The writers even get some clumsy pot shots at Trump, because of course: a rapacious hunter, slimily played by the great Ted Levine, labels Pineda’s assertive young medic a “nasty woman”, while the film indulges the standard blockbuster irony of lambasting unchecked capitalism while itself operating under the auspices of a colossal multinational. And just to be sure we understand the creators’ vigorous allyship, the camera is careful to regard, in lingering close-up, Bryce Dallas Howard’s sensible utilitarian footwear, in clear response to a performative male feminist’s objections to her prior choice of heels in which to run.

At the same time, there’s a deliciously darker thread that, whether by design or otherwise, consistently undermines the movie’s lip-service to humanity. During one scene, Lockwood’s scheming aide Eli Mills (Rafe Spall) taunts Howard and Pratt’s imprisoned good guys: “You two are the architects of the new world,” he sneers, referring to their complicit role in developing and fostering the genetic dinosaur tech that’s now fallen into the wrong hands. The movie brushes aside the remark for perfunctory heroics, naturally, but the line lingers: in a world gone awry, well-meaning do-gooders are as much to blame as the obvious villains.

This bleakness truly blossoms in Fallen Kingdom’s irreverently pro-reptile back stretch, an hour or so of cheerful B-movie mayhem in which Spanish director J.A. Bayona (The Orphanage) effectively reconnects with his horror film instincts. While the movie’s opening half is competently maintained with some nice imagery – a dino stampede from cascading lava, a sad brachiosaur wailing into a crimson smoke cloud of doom – there’s nothing in the action as ingenious as even Spielberg’s most workmanlike, carnie moments. By contrast, once the dinosaurs arrive at Lockwood’s creepy, sprawling forest manor-come-animal dungeon, Bayona cuts loose, staging a giddy centrepiece – an auction of caged creatures for an assembled cabal of grotesquely rich buyers – that fuses the movie’s goofball anti-capitalism and chamber of horrors to satisfying effect. The sequence also galvanises the film’s empathy for the dinosaurs: while Toby Jones’ comically absurd investment-broker MC whips the crowd into a fervour, the howling animals are prodded and tasered for entertainment, as Universal Horror lighting cuts the shadows around them (there’s no doubt that the creators saw director Bong Joon-ho’s Okja.) Indeed, Fallen Kingdom’s penultimate sequence functions as an over-the-top horror picture, as scores of expendable rich dudes get chomped and chewed and a genetically spliced super predator stalks its prey like a gargoyle among the gothic spires. Bayona also plays it as operatic children’s nightmare: the Indoraptor’s attack on Lockwood’s presumed granddaughter, Maisie (Isabella Sermon), with its rapping claw-on-the-floorboards chilliness, is the kind of imagery that will fuel years of bad dreams, long after the movie is forgotten.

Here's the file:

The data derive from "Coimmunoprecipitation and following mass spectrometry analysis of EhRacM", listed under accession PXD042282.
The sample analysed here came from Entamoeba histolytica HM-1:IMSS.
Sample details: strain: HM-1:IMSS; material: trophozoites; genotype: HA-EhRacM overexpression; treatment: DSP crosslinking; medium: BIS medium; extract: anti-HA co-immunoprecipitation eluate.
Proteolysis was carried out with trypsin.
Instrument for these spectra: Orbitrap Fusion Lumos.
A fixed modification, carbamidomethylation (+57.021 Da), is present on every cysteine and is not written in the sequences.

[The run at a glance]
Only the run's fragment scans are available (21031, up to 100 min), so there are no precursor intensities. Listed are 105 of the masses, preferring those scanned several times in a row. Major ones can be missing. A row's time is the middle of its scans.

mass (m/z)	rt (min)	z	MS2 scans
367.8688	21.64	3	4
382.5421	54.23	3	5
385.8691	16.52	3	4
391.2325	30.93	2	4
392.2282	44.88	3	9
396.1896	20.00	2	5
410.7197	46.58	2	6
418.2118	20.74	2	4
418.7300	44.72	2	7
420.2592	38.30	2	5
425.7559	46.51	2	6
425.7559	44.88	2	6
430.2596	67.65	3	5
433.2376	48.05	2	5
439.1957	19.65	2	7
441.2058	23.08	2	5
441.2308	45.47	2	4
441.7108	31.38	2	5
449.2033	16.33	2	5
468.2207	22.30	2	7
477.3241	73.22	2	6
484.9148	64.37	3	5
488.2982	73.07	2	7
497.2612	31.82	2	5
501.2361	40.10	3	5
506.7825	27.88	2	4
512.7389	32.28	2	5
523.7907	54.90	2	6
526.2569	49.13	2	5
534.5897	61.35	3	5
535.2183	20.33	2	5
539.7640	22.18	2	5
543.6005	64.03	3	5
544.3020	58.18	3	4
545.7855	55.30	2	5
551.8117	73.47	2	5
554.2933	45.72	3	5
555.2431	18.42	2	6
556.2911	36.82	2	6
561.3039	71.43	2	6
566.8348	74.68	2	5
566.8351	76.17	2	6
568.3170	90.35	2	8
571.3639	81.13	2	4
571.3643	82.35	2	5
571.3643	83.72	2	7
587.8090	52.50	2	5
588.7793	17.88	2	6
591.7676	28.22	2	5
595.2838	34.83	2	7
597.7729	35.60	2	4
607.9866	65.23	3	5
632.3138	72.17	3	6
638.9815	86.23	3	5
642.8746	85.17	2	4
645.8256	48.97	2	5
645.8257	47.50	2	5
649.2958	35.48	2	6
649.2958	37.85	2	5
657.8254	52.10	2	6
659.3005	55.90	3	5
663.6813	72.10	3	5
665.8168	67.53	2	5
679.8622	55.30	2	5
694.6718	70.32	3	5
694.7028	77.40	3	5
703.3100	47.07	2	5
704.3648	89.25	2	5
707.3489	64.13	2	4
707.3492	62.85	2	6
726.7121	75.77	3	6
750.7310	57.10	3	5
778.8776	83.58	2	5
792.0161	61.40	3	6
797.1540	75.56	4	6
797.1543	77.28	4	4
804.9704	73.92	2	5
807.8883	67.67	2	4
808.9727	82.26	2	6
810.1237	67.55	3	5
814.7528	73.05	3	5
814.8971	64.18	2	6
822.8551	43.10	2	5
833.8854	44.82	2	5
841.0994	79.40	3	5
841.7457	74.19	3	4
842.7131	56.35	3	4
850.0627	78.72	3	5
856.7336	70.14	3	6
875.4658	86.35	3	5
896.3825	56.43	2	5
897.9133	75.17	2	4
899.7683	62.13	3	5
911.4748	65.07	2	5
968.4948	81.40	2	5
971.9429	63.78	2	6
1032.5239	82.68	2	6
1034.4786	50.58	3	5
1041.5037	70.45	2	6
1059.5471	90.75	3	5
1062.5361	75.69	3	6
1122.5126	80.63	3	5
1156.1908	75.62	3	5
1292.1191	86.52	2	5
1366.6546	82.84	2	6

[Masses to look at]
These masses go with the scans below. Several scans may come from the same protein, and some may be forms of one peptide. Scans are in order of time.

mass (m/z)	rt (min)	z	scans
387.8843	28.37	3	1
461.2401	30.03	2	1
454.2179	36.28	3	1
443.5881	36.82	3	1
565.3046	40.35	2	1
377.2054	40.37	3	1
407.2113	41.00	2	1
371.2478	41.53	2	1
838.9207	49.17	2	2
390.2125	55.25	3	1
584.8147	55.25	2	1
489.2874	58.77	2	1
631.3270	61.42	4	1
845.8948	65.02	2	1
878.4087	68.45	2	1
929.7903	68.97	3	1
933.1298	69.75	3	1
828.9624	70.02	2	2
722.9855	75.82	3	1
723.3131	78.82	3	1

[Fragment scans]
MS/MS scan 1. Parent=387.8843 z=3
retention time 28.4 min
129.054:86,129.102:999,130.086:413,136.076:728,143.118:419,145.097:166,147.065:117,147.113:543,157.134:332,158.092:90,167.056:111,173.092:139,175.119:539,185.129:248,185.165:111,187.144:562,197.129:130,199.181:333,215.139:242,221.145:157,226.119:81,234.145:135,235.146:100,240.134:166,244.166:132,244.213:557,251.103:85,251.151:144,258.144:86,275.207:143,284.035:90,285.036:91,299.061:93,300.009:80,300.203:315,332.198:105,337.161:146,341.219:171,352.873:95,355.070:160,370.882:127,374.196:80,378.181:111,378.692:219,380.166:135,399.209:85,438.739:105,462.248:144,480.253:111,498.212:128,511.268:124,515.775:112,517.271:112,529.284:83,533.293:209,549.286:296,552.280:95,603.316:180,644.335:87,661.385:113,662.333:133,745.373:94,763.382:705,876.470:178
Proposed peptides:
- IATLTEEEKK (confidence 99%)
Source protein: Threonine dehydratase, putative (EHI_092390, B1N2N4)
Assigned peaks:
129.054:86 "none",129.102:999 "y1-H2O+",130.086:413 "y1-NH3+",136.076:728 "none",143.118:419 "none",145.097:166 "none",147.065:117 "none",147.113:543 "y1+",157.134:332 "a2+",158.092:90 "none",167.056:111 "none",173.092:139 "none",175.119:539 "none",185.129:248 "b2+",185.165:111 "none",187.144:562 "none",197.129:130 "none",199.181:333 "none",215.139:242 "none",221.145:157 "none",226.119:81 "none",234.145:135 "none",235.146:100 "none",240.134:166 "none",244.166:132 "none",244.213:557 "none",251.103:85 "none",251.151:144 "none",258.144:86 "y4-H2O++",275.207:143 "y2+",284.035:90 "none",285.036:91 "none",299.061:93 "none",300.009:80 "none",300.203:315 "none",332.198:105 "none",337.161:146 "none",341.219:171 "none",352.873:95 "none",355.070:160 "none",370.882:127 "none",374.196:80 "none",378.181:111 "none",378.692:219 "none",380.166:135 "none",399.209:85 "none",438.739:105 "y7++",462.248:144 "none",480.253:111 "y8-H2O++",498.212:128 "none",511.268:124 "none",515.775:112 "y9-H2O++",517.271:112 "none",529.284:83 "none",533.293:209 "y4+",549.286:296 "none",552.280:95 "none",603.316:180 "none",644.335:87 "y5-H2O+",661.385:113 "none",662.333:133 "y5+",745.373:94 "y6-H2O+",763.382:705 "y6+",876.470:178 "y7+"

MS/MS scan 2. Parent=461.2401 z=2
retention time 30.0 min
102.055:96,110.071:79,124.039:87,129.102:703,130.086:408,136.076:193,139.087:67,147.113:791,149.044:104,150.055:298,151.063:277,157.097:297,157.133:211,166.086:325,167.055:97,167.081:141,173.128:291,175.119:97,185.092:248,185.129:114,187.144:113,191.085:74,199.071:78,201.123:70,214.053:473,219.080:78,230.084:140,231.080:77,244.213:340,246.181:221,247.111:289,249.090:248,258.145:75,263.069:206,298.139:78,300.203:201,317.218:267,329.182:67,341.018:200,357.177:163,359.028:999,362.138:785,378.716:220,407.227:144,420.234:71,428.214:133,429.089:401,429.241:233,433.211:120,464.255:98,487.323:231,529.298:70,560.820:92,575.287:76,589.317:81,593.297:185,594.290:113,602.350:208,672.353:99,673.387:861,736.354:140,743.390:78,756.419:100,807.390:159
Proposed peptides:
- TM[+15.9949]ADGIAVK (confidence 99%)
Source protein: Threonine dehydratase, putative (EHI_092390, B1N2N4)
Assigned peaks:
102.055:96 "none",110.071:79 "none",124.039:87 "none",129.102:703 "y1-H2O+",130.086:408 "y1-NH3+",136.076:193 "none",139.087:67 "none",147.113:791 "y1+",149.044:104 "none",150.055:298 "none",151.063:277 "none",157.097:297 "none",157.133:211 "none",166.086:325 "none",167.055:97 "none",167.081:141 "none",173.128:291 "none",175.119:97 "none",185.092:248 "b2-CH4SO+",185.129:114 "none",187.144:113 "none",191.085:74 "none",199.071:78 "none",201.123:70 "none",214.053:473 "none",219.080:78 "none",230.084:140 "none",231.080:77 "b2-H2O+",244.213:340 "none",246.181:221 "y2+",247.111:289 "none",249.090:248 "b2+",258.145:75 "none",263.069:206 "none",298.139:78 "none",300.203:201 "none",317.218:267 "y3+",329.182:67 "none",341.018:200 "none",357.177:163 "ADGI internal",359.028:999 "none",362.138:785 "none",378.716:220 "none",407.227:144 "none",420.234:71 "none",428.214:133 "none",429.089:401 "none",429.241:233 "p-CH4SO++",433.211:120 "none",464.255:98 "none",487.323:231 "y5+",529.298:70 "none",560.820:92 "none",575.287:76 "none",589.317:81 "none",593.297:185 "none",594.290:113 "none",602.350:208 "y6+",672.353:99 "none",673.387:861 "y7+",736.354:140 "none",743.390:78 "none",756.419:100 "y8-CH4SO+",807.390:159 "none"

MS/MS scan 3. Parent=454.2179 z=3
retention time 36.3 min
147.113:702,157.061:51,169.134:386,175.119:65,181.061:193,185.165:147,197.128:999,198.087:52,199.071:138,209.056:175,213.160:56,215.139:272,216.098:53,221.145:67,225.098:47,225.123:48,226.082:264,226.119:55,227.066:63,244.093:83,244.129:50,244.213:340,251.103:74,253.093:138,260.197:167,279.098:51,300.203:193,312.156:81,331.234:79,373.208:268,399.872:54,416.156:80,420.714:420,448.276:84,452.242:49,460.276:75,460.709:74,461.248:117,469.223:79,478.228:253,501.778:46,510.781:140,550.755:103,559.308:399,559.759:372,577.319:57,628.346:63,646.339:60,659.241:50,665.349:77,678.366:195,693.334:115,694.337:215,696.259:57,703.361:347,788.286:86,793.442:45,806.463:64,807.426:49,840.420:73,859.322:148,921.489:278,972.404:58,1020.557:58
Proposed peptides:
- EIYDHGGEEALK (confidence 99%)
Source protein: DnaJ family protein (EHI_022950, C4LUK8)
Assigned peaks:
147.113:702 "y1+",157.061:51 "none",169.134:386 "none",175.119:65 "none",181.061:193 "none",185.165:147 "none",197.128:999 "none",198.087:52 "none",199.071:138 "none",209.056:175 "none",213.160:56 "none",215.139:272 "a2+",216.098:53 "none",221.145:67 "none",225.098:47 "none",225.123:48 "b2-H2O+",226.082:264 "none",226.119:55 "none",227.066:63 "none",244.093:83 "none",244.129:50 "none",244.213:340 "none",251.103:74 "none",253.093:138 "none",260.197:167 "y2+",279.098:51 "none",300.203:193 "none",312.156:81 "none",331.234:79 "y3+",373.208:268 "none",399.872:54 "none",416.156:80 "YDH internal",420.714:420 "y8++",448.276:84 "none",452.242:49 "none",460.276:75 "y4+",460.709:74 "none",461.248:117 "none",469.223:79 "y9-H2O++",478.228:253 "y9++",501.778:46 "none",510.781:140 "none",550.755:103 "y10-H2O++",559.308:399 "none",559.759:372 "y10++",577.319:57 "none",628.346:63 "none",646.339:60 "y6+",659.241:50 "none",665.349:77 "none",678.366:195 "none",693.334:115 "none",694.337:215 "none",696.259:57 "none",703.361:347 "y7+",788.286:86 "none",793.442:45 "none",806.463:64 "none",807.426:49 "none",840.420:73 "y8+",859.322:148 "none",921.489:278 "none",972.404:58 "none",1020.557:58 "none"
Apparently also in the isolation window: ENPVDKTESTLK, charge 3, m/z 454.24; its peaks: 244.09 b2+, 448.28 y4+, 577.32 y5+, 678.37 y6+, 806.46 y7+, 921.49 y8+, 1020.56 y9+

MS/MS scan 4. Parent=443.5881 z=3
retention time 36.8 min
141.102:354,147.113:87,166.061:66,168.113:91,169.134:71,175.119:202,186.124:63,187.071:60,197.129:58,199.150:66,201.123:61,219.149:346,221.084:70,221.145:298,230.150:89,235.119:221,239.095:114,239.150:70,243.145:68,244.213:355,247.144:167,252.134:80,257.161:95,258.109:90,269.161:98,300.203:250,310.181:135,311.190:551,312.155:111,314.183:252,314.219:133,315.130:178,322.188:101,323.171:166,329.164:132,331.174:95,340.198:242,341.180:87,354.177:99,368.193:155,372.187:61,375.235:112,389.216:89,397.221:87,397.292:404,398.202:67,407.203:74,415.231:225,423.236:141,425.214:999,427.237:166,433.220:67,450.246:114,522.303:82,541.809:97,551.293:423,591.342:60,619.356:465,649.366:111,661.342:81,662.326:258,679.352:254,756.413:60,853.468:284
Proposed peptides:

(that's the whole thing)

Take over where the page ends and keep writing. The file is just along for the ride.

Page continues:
It’s also Maisie that holds the key to the movie’s ultimate sympathies. That this neglected little girl feels more kinship with her reptilian housemates than the adults squabbling around her points directly towards the film’s mischievous, you-asked-for-this kiss-off: a dinosaur-cheering rampage underlined by a theme-hammering reappearance by Goldblum’s Dr Ian Malcolm, who drops by to wearily remind everyone of the consequences of their actions and the fact that “God’s not part of the equation.” Appropriately, the film’s final image is of a raptor gazing ominously over a landscape that’s practically the spitting image of the idyllic, and much regurgitated, suburbia of Spielberg’s E.T. Meddle with nostalgia enough, the film may as well be saying, and the future will come back to haunt you.

Luke Goodsell

Luke Goodsell is a critic and editor who has contributed to the ABC, SBS and the Melbourne International Film Festival.


© Universal Pictures